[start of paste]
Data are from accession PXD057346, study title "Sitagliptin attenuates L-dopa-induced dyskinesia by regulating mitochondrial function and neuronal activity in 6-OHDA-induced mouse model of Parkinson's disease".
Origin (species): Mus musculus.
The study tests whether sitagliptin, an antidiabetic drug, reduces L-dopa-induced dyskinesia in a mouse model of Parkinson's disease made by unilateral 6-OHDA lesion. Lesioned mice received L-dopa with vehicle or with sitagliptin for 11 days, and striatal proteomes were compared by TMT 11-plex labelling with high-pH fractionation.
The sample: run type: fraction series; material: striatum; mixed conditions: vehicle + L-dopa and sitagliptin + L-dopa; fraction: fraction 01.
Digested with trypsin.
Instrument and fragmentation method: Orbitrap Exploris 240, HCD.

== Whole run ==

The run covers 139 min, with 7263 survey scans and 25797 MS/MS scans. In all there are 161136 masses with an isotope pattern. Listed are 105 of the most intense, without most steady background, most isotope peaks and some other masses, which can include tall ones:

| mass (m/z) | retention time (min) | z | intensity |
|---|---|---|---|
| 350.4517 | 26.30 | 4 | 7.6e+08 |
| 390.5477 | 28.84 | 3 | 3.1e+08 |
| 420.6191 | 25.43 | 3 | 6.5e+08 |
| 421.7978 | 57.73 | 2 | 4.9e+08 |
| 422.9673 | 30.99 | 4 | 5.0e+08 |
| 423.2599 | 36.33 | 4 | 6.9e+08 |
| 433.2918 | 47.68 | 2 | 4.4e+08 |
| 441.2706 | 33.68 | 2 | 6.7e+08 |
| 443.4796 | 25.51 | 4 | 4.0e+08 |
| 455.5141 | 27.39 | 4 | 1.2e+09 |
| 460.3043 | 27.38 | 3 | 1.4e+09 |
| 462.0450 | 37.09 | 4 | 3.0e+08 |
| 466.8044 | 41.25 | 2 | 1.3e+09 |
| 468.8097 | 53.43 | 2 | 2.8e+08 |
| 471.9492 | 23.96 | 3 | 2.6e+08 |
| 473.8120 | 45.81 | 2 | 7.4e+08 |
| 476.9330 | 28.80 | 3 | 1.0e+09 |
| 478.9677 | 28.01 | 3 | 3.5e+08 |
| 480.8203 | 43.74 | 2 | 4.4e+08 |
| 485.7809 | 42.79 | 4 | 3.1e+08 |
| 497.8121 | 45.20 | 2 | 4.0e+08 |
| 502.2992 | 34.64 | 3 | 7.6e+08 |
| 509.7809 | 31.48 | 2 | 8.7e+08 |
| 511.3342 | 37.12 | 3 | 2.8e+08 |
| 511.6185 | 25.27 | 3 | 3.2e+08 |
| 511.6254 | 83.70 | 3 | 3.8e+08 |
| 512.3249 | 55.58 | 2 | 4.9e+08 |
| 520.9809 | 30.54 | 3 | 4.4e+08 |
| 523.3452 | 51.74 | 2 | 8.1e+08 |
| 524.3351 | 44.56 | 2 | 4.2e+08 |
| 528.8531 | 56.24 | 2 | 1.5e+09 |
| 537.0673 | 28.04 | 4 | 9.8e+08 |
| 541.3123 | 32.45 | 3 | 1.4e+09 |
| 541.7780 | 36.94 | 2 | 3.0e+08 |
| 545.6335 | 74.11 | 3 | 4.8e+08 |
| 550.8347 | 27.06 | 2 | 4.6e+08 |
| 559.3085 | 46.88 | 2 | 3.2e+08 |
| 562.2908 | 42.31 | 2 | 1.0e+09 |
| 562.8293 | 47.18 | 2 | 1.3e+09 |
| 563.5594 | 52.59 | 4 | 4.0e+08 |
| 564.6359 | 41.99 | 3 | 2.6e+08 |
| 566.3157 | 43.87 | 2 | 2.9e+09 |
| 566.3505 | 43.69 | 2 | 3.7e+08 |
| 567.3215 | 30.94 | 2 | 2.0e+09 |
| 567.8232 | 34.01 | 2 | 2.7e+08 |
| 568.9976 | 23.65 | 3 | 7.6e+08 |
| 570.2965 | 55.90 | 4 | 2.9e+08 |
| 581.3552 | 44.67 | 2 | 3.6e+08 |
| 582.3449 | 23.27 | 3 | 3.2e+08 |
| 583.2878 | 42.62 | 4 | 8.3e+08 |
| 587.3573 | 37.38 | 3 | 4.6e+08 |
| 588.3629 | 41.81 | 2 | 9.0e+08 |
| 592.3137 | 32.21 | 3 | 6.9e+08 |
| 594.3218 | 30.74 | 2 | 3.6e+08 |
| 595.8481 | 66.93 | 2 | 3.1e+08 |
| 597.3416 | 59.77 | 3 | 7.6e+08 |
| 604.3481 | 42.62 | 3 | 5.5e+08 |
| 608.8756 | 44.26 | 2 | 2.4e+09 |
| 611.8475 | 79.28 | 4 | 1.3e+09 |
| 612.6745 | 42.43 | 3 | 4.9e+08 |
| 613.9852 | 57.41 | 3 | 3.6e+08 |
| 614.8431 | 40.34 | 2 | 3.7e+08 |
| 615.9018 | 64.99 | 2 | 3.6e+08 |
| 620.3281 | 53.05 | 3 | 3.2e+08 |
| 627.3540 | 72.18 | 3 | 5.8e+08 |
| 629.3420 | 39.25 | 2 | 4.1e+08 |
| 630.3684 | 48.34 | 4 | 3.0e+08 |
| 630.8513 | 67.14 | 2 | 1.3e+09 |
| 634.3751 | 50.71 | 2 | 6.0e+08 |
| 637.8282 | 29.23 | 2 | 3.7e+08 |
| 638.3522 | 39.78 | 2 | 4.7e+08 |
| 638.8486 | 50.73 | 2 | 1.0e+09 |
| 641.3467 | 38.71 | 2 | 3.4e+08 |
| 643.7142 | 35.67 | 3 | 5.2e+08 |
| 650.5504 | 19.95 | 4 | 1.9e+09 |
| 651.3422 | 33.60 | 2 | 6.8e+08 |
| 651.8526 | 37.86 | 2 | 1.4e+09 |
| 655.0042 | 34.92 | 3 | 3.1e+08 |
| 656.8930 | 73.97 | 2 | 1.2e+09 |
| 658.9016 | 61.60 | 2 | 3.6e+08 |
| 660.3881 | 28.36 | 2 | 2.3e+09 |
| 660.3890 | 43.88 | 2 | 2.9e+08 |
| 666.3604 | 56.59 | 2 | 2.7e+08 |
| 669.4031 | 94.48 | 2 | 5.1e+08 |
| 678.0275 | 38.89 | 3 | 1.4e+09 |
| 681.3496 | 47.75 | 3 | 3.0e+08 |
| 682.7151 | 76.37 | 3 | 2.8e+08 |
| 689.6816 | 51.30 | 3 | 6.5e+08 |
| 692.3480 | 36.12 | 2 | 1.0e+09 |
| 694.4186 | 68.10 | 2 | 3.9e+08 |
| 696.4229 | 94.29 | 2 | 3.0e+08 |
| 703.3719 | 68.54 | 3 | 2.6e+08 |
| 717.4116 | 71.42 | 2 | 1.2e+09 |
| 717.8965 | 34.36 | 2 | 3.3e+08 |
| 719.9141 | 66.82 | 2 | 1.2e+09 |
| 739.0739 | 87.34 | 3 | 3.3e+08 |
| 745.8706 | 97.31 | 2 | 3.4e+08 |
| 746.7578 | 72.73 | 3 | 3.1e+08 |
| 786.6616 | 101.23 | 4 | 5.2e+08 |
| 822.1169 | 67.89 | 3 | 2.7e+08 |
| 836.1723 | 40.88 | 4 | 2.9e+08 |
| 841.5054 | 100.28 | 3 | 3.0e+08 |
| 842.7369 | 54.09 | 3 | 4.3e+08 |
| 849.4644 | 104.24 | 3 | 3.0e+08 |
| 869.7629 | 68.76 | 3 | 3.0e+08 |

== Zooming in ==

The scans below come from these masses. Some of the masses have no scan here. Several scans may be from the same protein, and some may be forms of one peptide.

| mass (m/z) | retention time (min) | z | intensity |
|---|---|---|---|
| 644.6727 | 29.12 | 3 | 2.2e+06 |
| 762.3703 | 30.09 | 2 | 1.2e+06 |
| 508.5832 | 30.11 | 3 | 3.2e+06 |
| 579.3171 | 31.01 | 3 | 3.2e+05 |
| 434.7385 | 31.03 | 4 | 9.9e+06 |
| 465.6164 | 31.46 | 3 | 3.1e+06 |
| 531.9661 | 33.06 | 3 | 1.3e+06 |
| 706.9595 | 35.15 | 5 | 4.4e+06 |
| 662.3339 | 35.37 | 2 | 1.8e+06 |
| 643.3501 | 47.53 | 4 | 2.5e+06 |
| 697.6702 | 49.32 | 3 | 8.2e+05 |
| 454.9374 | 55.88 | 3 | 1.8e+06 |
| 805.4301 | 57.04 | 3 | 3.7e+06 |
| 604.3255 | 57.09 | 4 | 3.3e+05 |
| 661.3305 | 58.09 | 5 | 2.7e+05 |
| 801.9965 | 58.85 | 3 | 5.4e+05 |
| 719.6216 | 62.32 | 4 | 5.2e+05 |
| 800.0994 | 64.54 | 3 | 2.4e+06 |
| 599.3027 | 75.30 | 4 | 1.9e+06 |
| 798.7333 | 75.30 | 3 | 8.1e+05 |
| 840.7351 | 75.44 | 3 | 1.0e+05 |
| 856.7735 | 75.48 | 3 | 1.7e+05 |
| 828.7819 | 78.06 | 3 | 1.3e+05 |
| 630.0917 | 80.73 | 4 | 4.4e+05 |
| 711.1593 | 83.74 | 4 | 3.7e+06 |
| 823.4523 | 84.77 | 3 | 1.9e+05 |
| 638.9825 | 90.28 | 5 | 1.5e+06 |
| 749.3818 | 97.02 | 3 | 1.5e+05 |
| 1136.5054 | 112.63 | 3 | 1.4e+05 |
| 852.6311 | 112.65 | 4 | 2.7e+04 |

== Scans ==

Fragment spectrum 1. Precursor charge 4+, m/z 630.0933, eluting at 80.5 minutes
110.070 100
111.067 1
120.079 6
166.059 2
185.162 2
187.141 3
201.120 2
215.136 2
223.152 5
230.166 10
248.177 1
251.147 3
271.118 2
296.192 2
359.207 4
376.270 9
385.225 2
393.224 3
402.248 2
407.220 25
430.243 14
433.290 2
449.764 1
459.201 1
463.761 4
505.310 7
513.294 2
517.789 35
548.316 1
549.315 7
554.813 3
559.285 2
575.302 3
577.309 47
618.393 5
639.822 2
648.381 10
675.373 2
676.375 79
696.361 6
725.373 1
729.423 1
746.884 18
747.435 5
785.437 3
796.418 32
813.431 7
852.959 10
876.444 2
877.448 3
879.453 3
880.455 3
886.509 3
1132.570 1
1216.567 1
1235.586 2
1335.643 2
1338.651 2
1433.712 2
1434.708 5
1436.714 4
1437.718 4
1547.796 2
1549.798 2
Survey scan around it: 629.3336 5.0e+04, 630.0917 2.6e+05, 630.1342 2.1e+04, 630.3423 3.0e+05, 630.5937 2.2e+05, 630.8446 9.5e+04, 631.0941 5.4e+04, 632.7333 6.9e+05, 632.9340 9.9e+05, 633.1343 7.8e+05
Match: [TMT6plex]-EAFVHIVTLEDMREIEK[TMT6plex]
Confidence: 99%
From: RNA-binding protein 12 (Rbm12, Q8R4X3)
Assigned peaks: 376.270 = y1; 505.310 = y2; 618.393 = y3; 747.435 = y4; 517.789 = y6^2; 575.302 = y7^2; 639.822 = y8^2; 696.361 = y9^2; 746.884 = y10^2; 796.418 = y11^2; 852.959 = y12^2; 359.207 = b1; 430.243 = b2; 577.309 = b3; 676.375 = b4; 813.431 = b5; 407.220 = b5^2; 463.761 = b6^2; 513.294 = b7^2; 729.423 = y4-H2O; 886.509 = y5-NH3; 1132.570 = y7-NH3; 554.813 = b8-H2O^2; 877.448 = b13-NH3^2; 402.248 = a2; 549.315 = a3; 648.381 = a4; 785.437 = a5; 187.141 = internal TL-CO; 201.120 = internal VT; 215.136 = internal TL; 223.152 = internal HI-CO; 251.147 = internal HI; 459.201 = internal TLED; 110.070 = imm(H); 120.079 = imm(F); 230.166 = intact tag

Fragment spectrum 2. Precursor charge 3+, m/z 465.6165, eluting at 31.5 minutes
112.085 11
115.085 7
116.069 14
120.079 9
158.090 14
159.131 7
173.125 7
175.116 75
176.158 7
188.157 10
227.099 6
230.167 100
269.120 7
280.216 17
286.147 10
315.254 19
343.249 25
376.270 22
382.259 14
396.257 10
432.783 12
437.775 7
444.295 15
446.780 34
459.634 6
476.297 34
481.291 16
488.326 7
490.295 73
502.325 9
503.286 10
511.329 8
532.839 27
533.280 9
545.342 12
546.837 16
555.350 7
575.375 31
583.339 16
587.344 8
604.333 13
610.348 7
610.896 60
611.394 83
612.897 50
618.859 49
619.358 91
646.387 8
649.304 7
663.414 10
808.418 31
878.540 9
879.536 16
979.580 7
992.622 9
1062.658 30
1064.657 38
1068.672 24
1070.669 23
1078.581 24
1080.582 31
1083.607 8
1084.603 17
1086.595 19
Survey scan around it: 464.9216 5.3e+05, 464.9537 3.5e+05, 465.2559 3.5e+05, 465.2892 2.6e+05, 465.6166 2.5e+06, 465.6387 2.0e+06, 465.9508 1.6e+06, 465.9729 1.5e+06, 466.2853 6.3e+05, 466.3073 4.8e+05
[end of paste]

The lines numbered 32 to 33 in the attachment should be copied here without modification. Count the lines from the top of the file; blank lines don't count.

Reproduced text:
| 502.2992 | 34.64 | 3 | 7.6e+08 |
| 509.7809 | 31.48 | 2 | 8.7e+08 |